Working for the unborn

Wilson Orhiunu
First Gentleman with Wilson Orhiunu
Email: Twitter: @Babawilly
The streets tell you if anyone cares about the unborn children. Litter everywhere means no one is particularly worried that disease follows litter and that the babies on the way need to inhabit a disease-free world.

That babies are on the way is no surprise to any. It is possible to predict how many babies a community can expect in the next few months judging from past statistics.  These are like guests to a party. A good hostess starts working to create a great environment for her guests the minute the invitations are sent out.

The babies on the way need preparatory work. Parents, the community leaders and government must all work hard. With all the weddings happening weekly there has to be a plan for the fruits of romantic labour.

On some streets, none of the residents plan. There are no baby clothes on the delivery day and definitely no plans to start saving for future education. Some governments do not plan for the incoming citizens. Antenatal and obstetric services must be prepared for the incoming ones just as customs and immigration services at major international airports prepare for flights coming in from Nigeria; they put more resources on the ground. (I don’t like it but it happens).

It is sad to be born on a street that is filthy. The filth creeps into the pocket and then works its way into the mind. A live for now attitude is forged with no plans for the future.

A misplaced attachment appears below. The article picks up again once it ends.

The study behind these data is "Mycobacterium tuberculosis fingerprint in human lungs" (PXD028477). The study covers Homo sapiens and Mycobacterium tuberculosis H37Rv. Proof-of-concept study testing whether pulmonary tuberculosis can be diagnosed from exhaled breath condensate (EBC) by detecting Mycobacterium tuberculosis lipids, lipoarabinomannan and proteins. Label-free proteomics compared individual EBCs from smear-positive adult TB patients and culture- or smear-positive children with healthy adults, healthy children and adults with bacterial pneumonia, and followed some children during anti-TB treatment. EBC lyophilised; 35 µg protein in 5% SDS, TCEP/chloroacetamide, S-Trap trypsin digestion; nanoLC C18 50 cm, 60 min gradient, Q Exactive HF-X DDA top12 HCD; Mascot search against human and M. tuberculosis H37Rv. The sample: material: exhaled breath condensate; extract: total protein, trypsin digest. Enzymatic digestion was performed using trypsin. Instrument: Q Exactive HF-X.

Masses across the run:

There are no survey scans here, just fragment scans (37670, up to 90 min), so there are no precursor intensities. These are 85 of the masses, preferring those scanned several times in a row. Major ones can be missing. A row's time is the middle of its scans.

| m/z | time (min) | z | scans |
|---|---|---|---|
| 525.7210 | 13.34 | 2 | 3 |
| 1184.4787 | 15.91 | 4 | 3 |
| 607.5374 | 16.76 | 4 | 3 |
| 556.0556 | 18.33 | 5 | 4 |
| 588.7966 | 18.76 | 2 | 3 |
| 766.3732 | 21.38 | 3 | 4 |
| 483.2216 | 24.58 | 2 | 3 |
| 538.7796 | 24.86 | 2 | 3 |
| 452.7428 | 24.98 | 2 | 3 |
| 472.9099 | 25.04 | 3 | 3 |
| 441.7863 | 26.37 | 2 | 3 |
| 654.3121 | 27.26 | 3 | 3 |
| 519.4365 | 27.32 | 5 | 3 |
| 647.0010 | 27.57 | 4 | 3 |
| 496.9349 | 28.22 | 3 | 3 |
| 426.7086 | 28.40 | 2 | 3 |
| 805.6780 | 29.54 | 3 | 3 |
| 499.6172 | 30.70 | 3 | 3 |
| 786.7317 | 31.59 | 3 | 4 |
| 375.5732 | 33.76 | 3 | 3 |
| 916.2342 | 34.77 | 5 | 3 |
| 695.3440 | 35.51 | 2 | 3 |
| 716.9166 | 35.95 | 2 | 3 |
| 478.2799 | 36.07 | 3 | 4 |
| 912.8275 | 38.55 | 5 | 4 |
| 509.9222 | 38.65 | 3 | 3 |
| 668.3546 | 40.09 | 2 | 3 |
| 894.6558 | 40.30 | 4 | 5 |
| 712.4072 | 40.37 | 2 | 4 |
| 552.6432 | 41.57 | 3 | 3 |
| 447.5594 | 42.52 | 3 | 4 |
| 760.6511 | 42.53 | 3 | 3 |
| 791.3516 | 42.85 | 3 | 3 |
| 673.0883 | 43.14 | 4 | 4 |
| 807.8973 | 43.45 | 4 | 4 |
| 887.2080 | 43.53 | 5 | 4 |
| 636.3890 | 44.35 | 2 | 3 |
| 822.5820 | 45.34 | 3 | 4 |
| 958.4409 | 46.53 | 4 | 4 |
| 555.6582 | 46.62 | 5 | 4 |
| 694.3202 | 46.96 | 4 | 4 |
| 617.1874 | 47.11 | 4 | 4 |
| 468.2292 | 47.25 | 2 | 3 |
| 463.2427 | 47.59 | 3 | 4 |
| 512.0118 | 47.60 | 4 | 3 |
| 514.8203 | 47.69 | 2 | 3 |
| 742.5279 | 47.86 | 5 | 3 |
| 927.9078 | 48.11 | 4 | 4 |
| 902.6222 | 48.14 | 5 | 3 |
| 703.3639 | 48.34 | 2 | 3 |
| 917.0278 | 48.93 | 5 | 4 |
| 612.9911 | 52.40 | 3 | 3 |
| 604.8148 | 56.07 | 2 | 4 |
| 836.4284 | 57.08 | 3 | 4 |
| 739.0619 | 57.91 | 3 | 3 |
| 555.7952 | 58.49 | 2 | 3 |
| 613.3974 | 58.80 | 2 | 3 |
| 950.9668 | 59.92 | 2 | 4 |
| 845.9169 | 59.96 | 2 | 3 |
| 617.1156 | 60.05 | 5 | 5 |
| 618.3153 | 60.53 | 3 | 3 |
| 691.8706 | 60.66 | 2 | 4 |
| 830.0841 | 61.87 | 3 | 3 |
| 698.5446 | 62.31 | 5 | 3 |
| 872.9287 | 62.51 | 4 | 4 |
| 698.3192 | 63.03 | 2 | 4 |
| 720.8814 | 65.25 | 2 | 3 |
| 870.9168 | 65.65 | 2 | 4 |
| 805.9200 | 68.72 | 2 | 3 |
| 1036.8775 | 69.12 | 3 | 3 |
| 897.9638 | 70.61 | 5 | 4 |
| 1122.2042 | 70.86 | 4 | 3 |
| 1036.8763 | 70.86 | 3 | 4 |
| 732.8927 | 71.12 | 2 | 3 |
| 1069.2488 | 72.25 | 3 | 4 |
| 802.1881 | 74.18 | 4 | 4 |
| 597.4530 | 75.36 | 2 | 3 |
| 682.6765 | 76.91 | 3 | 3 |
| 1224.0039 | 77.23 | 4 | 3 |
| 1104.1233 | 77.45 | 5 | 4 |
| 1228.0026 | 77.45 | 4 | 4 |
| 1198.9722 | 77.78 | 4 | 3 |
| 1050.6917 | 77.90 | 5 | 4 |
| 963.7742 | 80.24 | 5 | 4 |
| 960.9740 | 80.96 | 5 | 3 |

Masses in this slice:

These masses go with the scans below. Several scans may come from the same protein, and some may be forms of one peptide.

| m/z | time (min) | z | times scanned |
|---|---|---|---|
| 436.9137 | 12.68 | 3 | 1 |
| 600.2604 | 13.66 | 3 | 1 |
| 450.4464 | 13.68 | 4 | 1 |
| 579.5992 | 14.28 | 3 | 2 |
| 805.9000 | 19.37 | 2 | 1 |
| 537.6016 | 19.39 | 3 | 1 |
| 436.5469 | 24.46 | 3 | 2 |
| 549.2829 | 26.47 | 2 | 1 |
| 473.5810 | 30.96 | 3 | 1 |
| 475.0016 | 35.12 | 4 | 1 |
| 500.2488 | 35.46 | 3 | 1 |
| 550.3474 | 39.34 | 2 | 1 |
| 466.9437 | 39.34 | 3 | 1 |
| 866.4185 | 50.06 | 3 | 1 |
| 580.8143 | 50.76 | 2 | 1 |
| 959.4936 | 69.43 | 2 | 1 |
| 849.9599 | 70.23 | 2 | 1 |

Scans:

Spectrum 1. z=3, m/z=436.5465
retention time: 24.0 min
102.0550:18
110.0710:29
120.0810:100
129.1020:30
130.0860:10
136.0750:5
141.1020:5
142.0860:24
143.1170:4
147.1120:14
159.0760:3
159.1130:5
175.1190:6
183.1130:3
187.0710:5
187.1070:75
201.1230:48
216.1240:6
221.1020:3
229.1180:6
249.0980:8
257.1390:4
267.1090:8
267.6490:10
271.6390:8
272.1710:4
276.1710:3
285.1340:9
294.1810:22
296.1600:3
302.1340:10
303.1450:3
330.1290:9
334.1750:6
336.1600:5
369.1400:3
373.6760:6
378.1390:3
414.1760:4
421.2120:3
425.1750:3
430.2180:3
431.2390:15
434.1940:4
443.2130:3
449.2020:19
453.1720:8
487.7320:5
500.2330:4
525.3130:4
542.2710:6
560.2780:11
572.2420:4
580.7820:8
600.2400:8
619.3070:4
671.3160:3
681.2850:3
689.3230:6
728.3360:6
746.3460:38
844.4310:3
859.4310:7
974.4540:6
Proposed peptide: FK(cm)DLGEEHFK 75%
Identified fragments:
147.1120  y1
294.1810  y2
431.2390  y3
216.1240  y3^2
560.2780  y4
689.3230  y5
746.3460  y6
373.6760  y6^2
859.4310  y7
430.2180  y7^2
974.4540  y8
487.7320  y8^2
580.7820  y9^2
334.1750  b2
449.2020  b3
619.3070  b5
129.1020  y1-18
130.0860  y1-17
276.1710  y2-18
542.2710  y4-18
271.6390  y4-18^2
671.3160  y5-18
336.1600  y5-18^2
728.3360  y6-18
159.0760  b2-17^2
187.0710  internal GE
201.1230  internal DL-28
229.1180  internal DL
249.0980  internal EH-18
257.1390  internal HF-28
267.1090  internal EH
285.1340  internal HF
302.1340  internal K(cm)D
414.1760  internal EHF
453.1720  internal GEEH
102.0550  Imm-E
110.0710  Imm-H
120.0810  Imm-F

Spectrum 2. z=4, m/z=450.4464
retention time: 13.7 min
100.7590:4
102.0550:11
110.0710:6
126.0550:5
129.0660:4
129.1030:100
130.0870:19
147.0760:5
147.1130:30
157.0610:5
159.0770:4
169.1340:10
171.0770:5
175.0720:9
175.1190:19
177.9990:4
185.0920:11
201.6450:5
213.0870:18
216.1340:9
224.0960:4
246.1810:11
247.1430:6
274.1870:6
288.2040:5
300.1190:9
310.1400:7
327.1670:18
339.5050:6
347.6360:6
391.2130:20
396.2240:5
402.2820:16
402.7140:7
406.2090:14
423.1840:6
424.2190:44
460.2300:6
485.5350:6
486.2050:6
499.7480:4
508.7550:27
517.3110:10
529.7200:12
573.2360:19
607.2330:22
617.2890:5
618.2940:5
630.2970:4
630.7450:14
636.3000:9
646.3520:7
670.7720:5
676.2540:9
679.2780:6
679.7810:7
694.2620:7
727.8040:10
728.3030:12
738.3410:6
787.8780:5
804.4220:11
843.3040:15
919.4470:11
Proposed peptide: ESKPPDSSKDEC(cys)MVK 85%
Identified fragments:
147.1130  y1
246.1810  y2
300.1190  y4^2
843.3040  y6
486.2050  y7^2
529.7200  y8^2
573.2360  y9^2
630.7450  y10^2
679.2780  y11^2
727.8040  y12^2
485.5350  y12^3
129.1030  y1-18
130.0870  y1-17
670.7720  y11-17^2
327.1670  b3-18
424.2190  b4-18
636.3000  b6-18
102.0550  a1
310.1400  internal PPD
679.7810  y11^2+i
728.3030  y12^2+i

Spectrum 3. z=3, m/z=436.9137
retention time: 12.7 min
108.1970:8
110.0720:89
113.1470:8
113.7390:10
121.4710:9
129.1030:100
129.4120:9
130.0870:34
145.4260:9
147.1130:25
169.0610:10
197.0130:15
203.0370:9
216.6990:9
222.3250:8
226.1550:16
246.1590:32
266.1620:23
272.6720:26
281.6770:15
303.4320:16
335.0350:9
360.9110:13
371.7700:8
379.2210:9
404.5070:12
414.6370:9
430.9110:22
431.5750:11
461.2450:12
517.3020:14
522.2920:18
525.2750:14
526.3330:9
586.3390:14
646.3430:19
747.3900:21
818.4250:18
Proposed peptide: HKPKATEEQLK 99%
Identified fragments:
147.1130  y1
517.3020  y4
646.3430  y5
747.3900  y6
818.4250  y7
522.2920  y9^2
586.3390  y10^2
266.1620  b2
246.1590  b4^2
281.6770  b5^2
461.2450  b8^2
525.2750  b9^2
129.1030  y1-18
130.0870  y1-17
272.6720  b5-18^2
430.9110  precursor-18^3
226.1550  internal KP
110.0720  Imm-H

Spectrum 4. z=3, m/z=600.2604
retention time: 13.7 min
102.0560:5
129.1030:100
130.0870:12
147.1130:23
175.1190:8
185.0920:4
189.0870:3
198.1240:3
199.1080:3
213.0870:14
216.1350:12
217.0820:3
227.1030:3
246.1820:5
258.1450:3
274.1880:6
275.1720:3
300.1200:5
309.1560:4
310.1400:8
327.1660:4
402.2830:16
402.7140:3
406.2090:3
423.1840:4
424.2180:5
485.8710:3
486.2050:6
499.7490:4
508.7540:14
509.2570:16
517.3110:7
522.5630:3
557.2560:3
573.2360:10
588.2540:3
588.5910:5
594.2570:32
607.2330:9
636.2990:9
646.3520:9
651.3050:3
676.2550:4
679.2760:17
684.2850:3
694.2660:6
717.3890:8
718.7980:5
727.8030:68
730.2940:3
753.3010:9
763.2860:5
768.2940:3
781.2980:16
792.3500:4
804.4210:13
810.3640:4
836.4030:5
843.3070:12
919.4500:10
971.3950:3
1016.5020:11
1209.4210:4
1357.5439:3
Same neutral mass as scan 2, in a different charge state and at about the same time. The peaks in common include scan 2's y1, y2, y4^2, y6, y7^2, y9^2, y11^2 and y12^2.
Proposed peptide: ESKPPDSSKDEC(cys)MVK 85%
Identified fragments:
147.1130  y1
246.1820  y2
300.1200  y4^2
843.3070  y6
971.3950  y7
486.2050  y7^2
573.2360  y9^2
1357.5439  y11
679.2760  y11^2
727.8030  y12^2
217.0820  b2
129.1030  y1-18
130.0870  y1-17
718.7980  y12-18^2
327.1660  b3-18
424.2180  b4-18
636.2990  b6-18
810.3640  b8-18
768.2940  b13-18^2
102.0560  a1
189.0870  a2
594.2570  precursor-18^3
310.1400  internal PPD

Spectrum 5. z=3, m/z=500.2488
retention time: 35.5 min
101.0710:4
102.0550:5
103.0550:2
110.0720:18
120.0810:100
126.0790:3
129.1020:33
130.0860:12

If the residents of a street come together and agree to clean up, they would succeed even if the local council is useless. So why does the street remain filthy and attract rats and roaches into the ecosystem?

Why do people not vow that their newborn children will not grow up in the filth that has become the status quo? Why do the dirtiest of places have the highest birth rate and the lowest plan-rate?

Why do governments feel free to ignore the education and health of the future generations but are happy to spend heavily on the next few meals?

Doing very inspired work daily can sometimes bless future generations even though that was not the original intention. William Shakespeare reached a lot of people during his lifetime with his creative output. He, however, could not have envisaged how many people would get to know about his work after his death. One could say his main service was to those unborn. He toiled and left a legacy which is still making impact today. The same goes for Tesla, Edison and many other inventors.

William Shakespeare did not win the Nobel Prize for literature as it had not been invented yet but the rich patronage he received may have gladdened his heart while he lived however excellence transcends generations.

In Nigeria, excellence, inspired work or intentionally working for the unborn are areas that need to drastically improve. How can people go anywhere without good and clean roads? Why bequeath debts and bad roads to a generation?